How Moms Do: Baby Care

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How do moms take care of their babies? Here are a few ways moms address the nursing/bottle and other baby care issues.

How Moms Do It: Baby Care | Life as MOM

My mom seemingly had an easy time adjusting to motherhood. I have no recollection of my sisters being born, but I was 7 and 14 when my brothers finally arrived. I remember watching her nurse and diaper them, rock them to sleep, jiggle them when they were fussy.

When I turned 25 and my first baby was born, I thought I knew more than I really did. I was about 8 months pregnant when I first saw a video of childbirth. I was shocked. I remember turning to my husband and saying, “If I had seen this before, we would not be here.” Oh my!

There’s a lot to learn when you have a first baby. Everybody knows that, right.

Well, let me tell you something: there’s a lot to learn when you have every baby. Each baby. Any baby. You know what I mean. I have learned so much with each baby. They are all different. You would think that by the sixth, I would have this infant/child care thing down pat. But, no, I’m still learning new things about children, parenting, and general family health with kids that are 6, 8, 10, 12, 14, and 17.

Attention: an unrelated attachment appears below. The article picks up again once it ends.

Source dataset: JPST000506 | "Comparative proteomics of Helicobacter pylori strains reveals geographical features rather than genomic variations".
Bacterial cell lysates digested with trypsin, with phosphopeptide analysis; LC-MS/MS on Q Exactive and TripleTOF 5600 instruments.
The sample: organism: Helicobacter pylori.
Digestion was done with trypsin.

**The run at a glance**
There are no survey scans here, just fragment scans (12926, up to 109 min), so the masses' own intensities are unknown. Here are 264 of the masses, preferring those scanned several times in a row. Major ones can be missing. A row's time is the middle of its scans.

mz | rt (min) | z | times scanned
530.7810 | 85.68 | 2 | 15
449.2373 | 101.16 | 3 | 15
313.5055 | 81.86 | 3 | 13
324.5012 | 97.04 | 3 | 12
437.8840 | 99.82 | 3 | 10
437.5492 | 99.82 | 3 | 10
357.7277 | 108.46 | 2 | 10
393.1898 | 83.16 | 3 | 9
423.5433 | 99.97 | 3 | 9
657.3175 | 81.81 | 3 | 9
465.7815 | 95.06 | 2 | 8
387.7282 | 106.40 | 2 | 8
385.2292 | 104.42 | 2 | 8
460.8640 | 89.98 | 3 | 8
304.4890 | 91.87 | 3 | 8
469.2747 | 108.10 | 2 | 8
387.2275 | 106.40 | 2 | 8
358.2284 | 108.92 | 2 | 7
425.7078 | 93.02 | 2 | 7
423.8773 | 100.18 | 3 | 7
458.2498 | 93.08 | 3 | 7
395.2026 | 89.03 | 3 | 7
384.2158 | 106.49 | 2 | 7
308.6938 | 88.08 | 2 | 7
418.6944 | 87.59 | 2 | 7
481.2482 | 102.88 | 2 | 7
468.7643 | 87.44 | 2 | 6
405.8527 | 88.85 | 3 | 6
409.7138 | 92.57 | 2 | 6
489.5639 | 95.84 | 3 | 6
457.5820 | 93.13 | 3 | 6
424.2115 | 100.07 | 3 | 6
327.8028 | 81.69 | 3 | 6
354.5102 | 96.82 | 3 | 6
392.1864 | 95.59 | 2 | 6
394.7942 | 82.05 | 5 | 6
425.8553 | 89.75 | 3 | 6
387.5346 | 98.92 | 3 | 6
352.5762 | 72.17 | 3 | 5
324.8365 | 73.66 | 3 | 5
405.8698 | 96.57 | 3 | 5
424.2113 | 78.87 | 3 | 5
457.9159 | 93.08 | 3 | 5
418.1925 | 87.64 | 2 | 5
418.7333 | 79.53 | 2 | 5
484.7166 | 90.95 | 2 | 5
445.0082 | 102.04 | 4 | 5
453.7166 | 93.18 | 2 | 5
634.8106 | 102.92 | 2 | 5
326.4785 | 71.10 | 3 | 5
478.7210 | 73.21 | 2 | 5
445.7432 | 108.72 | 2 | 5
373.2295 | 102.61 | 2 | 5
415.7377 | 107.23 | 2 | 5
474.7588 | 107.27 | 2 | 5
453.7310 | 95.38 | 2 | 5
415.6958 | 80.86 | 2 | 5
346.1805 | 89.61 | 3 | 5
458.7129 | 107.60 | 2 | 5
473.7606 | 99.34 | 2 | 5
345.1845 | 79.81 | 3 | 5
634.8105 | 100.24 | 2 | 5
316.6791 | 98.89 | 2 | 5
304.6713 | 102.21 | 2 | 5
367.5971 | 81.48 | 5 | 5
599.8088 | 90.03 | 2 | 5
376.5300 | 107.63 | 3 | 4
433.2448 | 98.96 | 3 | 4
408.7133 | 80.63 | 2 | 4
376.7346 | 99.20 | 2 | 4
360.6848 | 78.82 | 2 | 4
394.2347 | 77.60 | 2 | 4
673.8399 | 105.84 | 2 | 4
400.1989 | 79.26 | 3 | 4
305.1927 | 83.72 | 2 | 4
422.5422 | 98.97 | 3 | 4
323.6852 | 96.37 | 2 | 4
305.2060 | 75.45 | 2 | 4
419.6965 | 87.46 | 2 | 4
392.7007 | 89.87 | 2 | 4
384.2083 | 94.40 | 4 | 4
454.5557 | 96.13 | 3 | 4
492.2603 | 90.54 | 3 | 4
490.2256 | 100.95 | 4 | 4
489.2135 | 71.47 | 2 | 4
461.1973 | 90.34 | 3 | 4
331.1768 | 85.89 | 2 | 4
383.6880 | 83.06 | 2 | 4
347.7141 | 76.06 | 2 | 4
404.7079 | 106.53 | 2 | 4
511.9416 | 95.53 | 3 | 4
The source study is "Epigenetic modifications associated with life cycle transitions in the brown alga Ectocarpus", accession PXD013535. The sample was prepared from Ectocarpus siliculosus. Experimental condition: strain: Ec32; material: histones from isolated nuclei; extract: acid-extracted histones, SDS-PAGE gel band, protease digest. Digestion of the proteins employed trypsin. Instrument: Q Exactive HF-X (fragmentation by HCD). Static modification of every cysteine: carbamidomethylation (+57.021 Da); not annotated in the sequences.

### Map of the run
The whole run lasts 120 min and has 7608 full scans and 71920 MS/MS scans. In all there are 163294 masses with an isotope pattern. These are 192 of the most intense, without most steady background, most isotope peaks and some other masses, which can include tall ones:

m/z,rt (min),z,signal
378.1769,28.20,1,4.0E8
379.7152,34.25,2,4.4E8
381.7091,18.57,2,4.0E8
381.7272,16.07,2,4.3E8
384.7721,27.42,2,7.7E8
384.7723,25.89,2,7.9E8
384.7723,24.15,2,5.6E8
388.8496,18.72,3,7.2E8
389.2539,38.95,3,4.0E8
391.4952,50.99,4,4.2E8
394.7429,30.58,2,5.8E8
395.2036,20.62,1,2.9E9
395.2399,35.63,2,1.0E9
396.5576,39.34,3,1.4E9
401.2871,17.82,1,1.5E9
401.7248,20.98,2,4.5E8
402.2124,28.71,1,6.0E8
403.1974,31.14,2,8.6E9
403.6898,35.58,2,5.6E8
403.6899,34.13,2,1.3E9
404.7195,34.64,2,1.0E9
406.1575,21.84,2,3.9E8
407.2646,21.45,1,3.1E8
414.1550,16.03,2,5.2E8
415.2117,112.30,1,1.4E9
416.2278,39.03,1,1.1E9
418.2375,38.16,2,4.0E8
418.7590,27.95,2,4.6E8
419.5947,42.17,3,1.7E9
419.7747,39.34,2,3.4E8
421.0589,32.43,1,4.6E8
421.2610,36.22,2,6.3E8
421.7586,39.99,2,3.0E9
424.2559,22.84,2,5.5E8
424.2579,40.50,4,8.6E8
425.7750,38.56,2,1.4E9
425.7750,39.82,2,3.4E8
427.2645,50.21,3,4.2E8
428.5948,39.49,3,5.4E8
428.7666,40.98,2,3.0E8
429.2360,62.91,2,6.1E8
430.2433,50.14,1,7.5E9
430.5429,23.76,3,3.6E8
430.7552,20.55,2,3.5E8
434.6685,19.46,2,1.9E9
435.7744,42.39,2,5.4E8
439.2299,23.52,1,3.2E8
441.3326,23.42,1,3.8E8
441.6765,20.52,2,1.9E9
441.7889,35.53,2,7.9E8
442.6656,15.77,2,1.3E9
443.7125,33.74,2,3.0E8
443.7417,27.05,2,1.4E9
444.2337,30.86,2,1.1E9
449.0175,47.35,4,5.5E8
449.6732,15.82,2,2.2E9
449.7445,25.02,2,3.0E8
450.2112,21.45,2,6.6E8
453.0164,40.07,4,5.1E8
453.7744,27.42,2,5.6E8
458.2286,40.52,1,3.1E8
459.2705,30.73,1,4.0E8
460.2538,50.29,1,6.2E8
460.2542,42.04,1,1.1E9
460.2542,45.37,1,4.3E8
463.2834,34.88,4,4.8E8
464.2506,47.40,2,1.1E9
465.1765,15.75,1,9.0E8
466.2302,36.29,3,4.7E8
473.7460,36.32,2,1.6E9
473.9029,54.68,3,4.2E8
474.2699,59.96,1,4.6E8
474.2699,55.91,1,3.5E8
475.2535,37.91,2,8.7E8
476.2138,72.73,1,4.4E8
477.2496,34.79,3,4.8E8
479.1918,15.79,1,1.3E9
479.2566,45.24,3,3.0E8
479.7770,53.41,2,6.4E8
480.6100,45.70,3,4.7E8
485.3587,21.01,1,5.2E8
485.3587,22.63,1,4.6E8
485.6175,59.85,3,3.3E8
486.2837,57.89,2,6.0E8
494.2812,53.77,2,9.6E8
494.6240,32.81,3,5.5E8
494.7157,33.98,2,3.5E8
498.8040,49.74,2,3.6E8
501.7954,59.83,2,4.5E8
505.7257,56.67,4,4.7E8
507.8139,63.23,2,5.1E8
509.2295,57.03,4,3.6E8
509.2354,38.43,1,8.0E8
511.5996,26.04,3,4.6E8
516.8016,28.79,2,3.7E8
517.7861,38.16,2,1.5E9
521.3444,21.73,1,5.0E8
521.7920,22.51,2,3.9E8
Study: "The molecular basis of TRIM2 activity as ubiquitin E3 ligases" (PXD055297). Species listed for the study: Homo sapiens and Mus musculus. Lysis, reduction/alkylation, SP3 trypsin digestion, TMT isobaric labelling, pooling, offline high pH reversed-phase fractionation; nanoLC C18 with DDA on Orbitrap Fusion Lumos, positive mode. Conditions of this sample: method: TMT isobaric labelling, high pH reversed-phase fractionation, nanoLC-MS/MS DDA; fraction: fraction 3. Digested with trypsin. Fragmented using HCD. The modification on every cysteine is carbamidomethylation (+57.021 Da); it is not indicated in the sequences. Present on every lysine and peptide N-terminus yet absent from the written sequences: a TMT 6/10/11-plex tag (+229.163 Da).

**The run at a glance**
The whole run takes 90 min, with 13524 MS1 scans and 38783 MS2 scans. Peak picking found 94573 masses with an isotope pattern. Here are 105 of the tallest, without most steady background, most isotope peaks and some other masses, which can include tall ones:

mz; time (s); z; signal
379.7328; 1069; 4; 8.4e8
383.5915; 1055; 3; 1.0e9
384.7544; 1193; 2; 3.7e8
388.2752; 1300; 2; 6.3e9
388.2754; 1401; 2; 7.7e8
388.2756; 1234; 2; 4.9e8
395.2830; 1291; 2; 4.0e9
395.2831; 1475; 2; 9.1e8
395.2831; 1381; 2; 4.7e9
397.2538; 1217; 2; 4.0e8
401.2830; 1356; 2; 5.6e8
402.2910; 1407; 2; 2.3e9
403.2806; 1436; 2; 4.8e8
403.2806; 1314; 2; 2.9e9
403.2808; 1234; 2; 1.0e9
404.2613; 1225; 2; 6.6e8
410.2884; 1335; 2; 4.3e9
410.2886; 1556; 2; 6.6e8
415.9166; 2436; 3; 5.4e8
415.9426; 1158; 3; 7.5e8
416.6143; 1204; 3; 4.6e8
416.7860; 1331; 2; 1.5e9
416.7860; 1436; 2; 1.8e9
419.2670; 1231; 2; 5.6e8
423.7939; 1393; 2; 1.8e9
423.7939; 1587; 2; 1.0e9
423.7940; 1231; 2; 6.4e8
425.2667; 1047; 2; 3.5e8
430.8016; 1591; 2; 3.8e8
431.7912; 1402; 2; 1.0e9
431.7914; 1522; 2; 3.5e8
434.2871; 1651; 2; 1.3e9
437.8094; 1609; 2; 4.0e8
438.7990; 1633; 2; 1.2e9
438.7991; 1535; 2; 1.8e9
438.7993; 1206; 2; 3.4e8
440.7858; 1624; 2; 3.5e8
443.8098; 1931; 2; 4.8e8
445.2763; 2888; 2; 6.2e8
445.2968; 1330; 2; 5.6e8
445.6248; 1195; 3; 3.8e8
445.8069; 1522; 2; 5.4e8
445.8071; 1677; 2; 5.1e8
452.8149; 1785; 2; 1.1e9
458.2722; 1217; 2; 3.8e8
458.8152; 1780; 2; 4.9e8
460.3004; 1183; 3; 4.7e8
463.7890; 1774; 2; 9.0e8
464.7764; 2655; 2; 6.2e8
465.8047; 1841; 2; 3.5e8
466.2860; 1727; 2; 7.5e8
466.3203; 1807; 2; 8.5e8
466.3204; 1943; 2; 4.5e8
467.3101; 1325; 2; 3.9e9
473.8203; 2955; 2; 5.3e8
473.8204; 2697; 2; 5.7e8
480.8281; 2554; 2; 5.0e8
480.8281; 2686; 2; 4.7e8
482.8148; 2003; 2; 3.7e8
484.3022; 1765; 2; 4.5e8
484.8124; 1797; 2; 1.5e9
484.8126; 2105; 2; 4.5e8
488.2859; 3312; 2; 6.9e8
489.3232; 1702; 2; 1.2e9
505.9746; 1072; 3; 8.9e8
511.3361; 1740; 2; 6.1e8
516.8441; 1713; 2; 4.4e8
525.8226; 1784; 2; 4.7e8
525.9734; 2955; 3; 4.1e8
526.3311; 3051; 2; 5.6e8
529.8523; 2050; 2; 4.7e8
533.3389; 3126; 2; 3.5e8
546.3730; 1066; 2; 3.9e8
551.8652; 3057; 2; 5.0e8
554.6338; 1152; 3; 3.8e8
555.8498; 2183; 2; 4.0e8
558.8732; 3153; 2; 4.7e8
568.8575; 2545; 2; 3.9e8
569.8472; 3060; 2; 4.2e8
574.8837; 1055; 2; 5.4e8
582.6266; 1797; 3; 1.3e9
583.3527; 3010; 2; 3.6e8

Probably one of the most advice-giving topics of new parenthood is the feeding and caring of babies. Everyone has an opinion. Everyone has a story. And that’s good. We can learn from each other.

Your mileage may vary.

For my part, I breastfed all six of our babies from birth to at least a year, some as long 19 months or so. You can read my story of breastfeeding expectations here. I never was successful with pumping and bottle feeding, but breastfeeding worked for us. I’m super thankful for the experience, but I don’t take it for granted.

Babies 1 and 2 slept in our beds all night long. Baby 3 loved the crib, but still worked his way into bed with us from time to time. Babies 4, 5, and 6 started out in the crib each night and ended up with us most mornings. My mom had raised her babies this way, so it made sense to me. I had no idea in 1997 that it was so controversial.

If you had to label us, you’d probably say we did attachment-style parenting. So far, the experiment is working. We still learn new things every day. And we make plenty of mistakes.

How Moms Do It: Baby Care | Life as MOM

Today as the first in our How Moms Do It. We’re tackling baby care. I quizzed nine moms on how they took care of Baby, and here’s what they said. I hope you’re encouraged that there are lots of ways that moms do it. Find the one that works best for you and your family.

Here’s how moms do it:

From Rachel: